Differentiation? I hate the word as I hate Hell, all ludicrous bureaucracy, and thee!
Er… Shakespeare, Romeo and Juliet
Differentiation is one of the darkest arts in teaching. The generally accepted position is that differentiation is wholly good, and this is the cause of the wracking guilt felt by harrowed teachers: it may well be good, but it’s bloody hard work. My bottom line is this: any policy predicated on the idea that teachers should work harder is doomed to failure.
Thankfully, teaching’s enforcement arm seem, at long last, to agree:
“It is unrealistic … for inspectors to necessarily expect that all work in all lessons is always matched to the specific needs of each individual.”
Tom Sherrington writes in his hugely popular post on differentiation that, “every class is a mixed ability class so, regardless of our views on selection or setting, all teachers need to cater for students with a range of skills, aptitudes and dispositions.” But does this mean we have to flay ourselves producing individual lesson plans for all the uniquely different little blighter we teach? Like many of the slippery terms used in education, differentiation can mean all sorts of things depending on who’s talking and in what context. Does it mean coping with difference? Learning for all? Success for all? As the landscape’s changed over the past few years, there’s an increasing consensus that ‘success’ should be differentiated: our examination demands winners and losers. Where does this shifting terrain leave us? Claiming that differentiation just means we’re special and different and should be treated as such is bland to the point of meaninglessness.
So, let me offer my own definition of differentiation: Getting all pupils to do something they find really hard. Increasingly, I see our job as being not to make work easy, but to make it as hard as possible so that pupils will make mistakes. Mistakes are the very stuff of learning. If your pupils aren’t making mistakes and struggling, you’re not doing your job.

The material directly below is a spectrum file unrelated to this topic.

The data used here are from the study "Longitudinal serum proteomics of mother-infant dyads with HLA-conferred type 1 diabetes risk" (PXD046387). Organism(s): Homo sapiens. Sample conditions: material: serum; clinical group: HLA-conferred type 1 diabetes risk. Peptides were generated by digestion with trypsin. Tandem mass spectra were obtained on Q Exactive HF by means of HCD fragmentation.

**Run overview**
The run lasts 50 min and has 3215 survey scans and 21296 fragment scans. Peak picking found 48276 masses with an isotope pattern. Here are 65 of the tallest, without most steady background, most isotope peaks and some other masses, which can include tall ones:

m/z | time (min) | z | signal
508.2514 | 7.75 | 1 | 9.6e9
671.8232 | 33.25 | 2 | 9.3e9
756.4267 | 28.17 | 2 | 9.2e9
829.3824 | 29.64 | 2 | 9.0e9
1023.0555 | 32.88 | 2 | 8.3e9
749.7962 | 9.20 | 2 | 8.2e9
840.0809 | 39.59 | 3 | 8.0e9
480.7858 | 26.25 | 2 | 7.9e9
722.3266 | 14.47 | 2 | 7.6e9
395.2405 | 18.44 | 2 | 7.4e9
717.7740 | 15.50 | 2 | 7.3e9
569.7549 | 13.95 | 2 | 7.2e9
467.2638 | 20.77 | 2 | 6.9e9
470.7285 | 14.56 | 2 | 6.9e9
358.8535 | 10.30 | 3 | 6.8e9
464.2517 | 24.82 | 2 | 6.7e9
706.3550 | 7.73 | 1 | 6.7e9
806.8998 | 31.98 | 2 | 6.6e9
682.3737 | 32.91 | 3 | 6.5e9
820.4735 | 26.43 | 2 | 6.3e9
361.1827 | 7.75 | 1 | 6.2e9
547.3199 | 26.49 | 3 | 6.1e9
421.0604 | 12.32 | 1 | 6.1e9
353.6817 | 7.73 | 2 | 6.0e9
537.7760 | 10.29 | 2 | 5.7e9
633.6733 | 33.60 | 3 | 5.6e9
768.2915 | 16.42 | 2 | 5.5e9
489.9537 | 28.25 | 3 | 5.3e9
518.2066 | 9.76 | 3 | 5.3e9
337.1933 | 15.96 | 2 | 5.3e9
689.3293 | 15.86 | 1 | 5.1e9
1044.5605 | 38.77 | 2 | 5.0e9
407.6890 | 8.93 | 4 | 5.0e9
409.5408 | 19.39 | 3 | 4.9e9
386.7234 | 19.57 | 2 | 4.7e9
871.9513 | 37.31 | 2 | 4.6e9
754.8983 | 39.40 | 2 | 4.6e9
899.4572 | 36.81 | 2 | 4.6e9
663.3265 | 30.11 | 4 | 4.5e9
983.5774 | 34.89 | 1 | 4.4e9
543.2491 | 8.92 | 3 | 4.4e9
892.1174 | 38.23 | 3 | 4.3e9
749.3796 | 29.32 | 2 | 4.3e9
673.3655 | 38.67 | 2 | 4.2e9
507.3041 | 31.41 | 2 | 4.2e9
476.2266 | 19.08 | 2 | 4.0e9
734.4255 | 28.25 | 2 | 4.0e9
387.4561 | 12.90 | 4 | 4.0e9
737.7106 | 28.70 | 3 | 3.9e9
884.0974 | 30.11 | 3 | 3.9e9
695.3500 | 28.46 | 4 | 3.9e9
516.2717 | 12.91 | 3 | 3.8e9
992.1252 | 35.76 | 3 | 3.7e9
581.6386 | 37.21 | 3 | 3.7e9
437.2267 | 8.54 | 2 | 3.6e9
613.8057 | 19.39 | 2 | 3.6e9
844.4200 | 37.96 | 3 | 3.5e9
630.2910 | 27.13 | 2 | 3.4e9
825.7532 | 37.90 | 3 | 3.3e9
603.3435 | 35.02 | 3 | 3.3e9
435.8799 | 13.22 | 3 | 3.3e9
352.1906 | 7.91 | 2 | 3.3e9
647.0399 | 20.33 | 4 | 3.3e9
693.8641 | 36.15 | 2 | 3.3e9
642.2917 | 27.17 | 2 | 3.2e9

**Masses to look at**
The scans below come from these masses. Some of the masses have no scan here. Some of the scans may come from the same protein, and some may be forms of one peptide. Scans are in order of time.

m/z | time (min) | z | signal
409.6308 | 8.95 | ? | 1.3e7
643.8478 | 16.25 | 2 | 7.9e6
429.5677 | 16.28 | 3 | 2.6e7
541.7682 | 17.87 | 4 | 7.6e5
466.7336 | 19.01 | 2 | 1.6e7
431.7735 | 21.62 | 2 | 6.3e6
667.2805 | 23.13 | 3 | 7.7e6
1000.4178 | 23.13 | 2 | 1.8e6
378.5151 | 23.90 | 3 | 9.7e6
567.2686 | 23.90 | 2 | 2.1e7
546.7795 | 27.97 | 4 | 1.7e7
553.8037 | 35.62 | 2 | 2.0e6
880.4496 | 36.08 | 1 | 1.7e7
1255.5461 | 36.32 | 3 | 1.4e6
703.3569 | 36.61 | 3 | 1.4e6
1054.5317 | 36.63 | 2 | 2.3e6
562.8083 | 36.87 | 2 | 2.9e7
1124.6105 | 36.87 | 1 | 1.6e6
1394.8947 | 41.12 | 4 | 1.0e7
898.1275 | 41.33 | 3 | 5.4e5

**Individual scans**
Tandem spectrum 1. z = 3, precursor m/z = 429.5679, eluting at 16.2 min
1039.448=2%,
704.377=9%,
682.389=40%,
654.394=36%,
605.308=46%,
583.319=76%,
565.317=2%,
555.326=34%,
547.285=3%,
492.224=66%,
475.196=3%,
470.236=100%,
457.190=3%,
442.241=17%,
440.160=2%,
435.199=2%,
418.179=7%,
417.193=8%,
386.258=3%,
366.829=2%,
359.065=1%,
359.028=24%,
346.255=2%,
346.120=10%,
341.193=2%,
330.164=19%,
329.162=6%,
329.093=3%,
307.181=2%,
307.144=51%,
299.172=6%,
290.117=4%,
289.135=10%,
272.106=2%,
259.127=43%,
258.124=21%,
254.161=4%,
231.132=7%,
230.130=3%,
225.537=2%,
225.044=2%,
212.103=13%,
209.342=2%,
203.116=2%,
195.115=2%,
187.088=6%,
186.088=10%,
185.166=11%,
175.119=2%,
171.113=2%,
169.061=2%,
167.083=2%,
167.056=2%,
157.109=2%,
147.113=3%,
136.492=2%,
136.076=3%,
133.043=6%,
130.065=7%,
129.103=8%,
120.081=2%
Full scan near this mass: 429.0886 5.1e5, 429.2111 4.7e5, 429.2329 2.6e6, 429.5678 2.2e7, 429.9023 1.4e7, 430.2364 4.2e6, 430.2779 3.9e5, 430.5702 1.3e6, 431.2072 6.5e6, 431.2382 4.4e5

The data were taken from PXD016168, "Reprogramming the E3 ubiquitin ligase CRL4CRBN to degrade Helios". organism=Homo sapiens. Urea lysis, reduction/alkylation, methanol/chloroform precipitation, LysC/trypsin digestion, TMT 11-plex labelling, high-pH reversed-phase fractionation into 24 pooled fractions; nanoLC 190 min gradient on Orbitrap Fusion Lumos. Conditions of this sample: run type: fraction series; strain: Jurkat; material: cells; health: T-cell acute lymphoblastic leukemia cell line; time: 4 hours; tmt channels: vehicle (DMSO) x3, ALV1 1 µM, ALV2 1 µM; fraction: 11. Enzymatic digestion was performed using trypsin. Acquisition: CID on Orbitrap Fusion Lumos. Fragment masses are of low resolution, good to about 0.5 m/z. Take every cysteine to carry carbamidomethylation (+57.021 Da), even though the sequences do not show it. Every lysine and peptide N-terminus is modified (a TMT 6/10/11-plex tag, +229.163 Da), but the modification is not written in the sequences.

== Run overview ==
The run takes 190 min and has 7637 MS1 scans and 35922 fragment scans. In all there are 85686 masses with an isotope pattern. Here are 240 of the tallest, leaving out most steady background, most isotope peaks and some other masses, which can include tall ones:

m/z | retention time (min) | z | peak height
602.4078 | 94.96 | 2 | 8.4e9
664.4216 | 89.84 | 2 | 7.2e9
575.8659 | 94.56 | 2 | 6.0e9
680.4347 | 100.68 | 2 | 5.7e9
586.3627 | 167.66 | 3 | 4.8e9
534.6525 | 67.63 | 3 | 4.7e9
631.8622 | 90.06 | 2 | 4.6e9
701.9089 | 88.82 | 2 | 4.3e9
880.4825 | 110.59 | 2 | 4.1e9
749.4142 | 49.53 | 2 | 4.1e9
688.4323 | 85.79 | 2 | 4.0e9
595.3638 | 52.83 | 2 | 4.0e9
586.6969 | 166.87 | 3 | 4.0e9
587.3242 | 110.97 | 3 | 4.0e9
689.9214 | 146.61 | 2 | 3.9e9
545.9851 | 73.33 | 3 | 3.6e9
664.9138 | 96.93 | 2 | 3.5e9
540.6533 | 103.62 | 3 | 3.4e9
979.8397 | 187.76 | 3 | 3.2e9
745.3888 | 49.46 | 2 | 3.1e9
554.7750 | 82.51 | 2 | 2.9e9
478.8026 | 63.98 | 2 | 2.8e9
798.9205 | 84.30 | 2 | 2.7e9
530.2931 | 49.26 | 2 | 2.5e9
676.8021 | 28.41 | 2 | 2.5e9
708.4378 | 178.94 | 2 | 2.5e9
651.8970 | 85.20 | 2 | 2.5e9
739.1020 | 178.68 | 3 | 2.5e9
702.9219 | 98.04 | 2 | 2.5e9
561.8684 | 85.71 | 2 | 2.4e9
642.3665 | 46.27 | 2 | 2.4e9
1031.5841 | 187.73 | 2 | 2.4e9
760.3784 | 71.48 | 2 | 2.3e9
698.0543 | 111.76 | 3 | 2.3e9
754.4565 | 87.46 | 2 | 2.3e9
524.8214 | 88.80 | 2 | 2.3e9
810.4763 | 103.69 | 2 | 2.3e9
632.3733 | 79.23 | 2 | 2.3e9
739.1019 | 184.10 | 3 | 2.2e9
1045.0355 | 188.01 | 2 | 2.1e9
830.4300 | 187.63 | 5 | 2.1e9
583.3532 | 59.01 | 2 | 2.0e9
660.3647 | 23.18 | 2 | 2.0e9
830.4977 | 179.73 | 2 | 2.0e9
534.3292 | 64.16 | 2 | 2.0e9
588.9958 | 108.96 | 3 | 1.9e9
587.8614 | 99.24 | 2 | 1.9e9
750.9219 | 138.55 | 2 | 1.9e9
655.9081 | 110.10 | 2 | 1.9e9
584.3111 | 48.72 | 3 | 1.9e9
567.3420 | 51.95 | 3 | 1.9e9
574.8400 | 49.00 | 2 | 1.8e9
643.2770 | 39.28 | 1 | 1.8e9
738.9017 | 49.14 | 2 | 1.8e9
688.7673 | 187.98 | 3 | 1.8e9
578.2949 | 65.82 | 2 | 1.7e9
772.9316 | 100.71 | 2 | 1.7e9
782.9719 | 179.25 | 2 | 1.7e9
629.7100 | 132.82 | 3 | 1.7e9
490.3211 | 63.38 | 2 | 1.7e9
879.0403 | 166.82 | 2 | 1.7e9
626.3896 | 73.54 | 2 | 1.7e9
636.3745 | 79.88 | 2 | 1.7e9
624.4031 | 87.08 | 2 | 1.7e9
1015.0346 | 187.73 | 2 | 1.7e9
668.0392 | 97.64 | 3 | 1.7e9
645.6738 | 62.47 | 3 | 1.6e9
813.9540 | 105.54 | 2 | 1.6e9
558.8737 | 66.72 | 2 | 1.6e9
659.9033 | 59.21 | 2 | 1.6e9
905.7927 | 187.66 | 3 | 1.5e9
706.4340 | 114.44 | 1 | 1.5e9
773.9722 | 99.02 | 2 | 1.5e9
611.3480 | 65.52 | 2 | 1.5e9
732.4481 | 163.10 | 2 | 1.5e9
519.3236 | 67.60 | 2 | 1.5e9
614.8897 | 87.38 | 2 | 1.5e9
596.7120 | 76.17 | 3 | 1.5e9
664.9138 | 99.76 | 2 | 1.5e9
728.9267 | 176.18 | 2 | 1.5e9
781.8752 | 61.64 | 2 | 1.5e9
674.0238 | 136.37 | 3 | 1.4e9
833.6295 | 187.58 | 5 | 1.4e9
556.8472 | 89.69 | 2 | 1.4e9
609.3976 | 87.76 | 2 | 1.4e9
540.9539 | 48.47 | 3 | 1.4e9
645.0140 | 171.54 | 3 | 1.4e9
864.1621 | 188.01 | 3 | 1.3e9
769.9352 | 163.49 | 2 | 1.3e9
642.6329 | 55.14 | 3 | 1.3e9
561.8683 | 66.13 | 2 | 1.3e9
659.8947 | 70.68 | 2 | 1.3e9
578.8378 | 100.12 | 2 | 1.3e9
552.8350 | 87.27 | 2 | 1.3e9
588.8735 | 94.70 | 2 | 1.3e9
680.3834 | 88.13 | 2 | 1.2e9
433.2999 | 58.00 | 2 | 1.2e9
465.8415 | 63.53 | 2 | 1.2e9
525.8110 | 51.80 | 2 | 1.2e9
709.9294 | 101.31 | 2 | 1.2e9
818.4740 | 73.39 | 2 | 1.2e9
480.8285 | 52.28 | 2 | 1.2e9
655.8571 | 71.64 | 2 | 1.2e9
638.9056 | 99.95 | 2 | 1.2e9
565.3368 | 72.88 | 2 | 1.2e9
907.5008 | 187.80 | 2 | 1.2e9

Show me a teacher who doesn’t fail every day and I’ll show you a teacher with low expectations for his or her students.
Obviously, we’d all want to argue that we have high expectations for our students, so it’s helpful to think about what we do in this way. Teaching to improve short term performance is teaching that seeks to make things easy for our pupils. Teaching that explicitly seeks to improve long term retention and transfer of skills and knowledge is teaching that will result in pupils making mistakes.
Consider this example: The chemical symbol for lead is Pb. What’s the chemical symbol for lead? Of course it’s a caricature, but like all caricatures there’s enough truth in it for us to recognise something naggingly familiar. This is how we’re encouraged to teach, and it’s designed to minimise mistakes. There’s no real progress in knowing the answer to a question you’ve just been told. This then is an example of the low expectations we should aim to avoid.
Teach to the top, support at the bottom
Pupils should be expected to get over the same bar, but will need different ladders*. Effective differentiation aims to start with end point and plan how to get all pupils there. This depends on three things: 1) the quality of routines and relationships, 2) the teacher’s commitment to explicit modelling and scaffolding, and 3) marking.